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BlazeAid: How to lend a hand

Founded in 2009 after the Black Saturday fires that raged through Victoria, BlazeAid is a volunteer-based rural aid program that works tirelessly to help rural communities and farmers recover after natural disasters, including fires and floods.

Setting up basecamps all over Australia, as and where need demands, BlazeAid volunteers help rebuild fences or other structures that have been damaged or destroyed in natural disasters. Entirely volunteer-based, this organisation was inspired by the success that Kilmore East farmers, Kevin and Rhonda Butler, experienced following Black Saturday.

Needing quick assistance to secure their livestock, the Butlers called for aid from family, friends, and volunteers to rebuild their fences – and within a week, a job that would have taken a couple of months was completed. 

BlazeAid’s assistance to these rural communities has and continues to be incredibly important, with many of those who face losses having done so for the second or third time. By lending a hand in the most Aussie way, volunteers assist in raising spirits within these communities as well as fences. Volunteers have come from all over Australia and the world, rebuilding thousands upon thousands of kilometres worth of fencing. 



Perfect for those that are travelling around Australia and wanting to lend a hand – whether it be for a day, a week or a month –  no experience is needed to volunteer with BlazeAid. Simply head to the website to find a basecamp suited to you or your travels, and contact the camp coordinator a day or so before you arrive.

BlazeAid provides all volunteers with a site to set up their tent, caravan or motorhome, and supplies toilets, hot showers, all meals and PPE gear. Teams go out seven days a week, but volunteers are encouraged to take a day or two off when volunteering for an extended time. 

Every camp is run a bit differently (important to note for those considering camp-hopping throughout their travels). If you have pets, check in with the camp coordinator before bringing them. 

BlazeAid’s long-term volunteers are made up predominantly of volunteers in their 50s and 60s, with others ranging from teens to their 80s. The minimum age to volunteer is 12 years old, and anyone under the age of 18 must be supervised by a responsible adult. All volunteers must be able to follow instructions and work independently. Many properties are hilly or steep, so all volunteers should speak with their camp coordinator and ensure they are suited to the type of work.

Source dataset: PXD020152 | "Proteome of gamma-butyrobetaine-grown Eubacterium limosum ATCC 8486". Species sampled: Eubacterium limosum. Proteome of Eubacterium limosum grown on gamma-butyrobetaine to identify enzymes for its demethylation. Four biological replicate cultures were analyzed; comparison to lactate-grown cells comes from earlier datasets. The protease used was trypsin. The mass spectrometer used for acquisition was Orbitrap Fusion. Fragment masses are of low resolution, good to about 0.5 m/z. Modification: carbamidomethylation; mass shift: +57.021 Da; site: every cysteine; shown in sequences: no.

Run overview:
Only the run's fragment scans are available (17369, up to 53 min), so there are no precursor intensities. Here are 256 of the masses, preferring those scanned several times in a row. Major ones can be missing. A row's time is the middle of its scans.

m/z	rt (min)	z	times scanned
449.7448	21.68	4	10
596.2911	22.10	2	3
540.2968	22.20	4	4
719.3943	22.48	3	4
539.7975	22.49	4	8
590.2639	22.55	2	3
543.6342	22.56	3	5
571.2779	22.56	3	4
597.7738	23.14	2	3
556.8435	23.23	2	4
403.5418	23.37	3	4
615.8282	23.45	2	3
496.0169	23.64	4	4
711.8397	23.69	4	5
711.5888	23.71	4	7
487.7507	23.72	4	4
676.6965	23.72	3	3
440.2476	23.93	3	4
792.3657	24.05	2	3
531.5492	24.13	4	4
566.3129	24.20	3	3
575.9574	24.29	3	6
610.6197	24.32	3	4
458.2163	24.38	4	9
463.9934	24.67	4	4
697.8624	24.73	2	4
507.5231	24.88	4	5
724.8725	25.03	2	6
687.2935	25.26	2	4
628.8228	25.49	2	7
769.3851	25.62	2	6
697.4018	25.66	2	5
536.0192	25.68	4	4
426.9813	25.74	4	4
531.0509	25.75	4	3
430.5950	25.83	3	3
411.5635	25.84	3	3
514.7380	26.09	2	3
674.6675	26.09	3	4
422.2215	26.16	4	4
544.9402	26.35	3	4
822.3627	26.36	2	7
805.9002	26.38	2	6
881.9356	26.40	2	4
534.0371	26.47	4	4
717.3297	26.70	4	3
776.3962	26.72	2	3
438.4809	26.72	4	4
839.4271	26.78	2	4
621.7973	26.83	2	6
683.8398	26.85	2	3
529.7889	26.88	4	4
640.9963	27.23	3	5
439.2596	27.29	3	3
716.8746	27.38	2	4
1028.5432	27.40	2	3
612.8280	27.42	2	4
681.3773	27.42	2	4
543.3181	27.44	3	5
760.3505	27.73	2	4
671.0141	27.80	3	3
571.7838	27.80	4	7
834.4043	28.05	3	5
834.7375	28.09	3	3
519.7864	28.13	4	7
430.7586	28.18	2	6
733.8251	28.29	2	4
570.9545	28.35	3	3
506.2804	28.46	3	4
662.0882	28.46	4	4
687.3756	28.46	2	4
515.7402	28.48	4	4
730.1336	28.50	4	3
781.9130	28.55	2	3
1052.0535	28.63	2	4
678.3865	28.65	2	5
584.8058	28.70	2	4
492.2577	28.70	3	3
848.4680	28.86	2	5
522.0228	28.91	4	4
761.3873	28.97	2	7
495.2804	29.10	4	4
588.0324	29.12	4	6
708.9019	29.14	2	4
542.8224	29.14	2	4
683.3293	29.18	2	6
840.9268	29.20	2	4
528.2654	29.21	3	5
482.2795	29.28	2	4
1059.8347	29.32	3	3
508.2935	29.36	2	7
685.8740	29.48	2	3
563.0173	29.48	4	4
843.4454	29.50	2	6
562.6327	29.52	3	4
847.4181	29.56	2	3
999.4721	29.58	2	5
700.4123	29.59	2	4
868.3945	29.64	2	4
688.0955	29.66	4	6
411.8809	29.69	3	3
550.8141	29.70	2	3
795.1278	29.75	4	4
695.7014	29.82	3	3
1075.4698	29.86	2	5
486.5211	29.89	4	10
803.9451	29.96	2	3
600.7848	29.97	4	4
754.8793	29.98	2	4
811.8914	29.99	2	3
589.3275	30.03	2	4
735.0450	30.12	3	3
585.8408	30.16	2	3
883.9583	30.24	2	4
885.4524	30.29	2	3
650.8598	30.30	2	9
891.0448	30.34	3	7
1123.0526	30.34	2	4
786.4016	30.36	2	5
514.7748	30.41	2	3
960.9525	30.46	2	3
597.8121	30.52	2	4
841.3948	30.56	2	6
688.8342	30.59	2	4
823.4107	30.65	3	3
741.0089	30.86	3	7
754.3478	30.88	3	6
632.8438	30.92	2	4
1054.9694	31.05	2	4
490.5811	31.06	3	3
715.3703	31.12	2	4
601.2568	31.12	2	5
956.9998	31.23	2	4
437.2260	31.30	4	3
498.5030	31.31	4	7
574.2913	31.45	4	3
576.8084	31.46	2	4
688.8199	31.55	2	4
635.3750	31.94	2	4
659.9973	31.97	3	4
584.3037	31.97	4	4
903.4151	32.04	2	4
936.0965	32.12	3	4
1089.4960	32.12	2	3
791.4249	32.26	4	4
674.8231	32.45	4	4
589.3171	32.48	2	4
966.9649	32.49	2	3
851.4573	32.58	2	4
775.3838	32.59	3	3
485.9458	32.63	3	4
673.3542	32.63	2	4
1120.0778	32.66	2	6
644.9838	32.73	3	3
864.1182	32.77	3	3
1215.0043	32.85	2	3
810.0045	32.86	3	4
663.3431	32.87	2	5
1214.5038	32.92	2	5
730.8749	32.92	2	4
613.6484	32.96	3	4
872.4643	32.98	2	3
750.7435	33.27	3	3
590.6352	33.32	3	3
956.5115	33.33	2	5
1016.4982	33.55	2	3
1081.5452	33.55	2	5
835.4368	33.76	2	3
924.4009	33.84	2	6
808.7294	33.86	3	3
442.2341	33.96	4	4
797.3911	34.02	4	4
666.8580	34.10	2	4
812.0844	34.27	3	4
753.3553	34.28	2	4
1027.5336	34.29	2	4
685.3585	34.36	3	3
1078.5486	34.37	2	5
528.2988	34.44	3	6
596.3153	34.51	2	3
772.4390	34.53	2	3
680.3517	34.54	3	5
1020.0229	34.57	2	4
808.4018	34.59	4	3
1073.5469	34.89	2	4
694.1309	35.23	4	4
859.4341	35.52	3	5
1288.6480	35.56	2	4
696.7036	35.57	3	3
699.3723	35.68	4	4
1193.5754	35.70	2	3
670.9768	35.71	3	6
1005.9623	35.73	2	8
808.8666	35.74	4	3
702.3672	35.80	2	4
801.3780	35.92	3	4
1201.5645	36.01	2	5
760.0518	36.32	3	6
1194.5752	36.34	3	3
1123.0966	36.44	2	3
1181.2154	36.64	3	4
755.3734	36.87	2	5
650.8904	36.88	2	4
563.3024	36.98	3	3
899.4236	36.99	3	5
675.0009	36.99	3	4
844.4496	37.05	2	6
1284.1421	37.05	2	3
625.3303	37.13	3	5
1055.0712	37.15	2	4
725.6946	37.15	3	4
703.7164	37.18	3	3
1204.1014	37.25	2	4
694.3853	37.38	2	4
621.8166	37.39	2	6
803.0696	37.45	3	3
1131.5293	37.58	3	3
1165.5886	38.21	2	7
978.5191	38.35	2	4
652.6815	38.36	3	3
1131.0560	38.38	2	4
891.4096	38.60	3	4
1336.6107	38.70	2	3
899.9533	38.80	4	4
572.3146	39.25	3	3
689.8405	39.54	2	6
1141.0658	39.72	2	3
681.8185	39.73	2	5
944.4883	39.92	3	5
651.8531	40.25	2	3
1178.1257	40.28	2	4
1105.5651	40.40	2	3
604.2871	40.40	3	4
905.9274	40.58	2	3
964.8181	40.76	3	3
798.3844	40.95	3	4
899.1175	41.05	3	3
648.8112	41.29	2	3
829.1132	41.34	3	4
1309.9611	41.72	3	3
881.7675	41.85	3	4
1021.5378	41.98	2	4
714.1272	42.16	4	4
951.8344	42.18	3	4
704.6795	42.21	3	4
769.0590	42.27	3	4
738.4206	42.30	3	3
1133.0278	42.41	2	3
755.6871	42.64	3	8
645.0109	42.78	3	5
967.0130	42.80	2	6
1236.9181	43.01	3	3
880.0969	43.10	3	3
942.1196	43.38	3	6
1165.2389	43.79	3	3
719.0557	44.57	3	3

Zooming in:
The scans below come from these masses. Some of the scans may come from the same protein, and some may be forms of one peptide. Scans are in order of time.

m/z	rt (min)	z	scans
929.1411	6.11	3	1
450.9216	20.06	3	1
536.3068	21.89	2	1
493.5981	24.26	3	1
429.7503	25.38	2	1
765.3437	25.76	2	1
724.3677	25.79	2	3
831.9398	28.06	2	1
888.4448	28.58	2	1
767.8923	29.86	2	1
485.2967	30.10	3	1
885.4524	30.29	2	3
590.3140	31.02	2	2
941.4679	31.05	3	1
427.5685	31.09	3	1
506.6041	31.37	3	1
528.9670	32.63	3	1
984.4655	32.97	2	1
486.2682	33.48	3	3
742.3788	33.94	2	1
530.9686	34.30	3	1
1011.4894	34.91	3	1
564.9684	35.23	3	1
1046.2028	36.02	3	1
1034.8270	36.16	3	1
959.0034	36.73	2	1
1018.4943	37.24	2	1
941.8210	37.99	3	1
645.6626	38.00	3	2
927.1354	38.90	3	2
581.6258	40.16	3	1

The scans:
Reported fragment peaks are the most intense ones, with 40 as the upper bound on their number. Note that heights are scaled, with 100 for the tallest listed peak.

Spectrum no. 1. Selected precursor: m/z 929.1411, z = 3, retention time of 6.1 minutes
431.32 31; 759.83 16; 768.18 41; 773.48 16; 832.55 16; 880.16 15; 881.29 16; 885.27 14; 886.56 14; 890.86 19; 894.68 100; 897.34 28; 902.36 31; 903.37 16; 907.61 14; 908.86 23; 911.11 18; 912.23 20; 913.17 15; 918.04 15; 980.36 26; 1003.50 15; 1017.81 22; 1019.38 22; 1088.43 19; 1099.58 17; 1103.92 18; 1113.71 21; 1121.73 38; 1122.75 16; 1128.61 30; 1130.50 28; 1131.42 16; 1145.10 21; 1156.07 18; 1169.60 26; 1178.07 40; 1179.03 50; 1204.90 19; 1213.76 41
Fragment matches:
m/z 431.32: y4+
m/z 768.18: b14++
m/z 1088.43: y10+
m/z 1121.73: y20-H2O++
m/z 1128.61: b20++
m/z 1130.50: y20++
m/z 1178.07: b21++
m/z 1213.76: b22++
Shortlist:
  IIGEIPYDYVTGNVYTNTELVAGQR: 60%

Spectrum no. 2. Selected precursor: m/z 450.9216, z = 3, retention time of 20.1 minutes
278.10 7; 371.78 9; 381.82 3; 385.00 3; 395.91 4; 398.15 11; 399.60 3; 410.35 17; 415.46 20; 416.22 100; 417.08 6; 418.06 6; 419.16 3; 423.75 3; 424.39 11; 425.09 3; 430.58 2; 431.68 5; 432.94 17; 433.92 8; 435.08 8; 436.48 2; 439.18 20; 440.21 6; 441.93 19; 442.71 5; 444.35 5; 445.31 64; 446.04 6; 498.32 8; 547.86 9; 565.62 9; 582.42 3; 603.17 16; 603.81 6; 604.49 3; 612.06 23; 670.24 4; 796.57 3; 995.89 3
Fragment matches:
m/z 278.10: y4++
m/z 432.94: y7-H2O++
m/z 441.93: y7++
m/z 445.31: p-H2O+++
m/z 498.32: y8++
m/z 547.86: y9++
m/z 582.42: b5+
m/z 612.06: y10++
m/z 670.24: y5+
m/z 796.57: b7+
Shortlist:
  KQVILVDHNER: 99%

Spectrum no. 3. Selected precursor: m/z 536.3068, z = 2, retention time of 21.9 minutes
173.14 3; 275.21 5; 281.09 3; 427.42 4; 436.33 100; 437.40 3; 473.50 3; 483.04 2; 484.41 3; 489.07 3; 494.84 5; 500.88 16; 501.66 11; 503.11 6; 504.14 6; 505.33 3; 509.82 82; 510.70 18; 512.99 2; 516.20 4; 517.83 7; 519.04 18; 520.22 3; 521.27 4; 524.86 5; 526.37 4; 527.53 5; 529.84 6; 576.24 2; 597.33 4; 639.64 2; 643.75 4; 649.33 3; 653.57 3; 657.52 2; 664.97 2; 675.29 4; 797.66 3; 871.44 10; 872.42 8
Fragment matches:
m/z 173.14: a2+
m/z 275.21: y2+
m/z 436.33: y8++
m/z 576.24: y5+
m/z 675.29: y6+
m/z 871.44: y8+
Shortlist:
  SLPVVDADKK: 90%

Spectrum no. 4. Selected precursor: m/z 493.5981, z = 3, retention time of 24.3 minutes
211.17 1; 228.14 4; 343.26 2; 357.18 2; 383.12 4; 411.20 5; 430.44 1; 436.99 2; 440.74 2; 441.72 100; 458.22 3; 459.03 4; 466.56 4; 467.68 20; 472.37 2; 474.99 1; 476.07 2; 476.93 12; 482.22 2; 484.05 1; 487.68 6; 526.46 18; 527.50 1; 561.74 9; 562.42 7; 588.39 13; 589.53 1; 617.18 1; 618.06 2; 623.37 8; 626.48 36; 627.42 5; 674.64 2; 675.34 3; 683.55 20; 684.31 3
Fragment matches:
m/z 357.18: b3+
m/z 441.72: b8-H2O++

Conditions range from property to property, but volunteers will be working with wire and other debris, so it is always advised to make sure your tetanus injection is up to date before joining a base camp. It is strongly advised that all volunteers have Ambulance Cover. BlazeAid has Volunteer Insurance (not WorkCover) for incidents that occur while volunteers are working; however, ambulances are not covered by this. 

While helping rebuild fences is at the heart of BlazeAid’s mission, if you are unable to assist with this work, there are often other jobs to be completed around the basecamp, such as cleaning, catering, managing the tool shed and so on.



BlazeAid’s list of current camps can be found online.
Remember to check here for further information – such as which are accepting volunteers and the contact information for camp coordinators – before arriving! Single or small parties should call or email the coordinator a day or so before arriving, but for larger groups, it is best to give more notice. 

For those who want to help but cannot visit a base camp, there are many ways to lend a hand. BlazeAid relies upon donations, all of which goes directly to helping rural landowners and communities. From helping pay for fencing tools and equipment, the safety gear used by volunteers, and general running costs, to tool maintenance, to supplying these very items, there are countless ways to chip into this commendable organisation. For more information on how to donate, email, or visit the website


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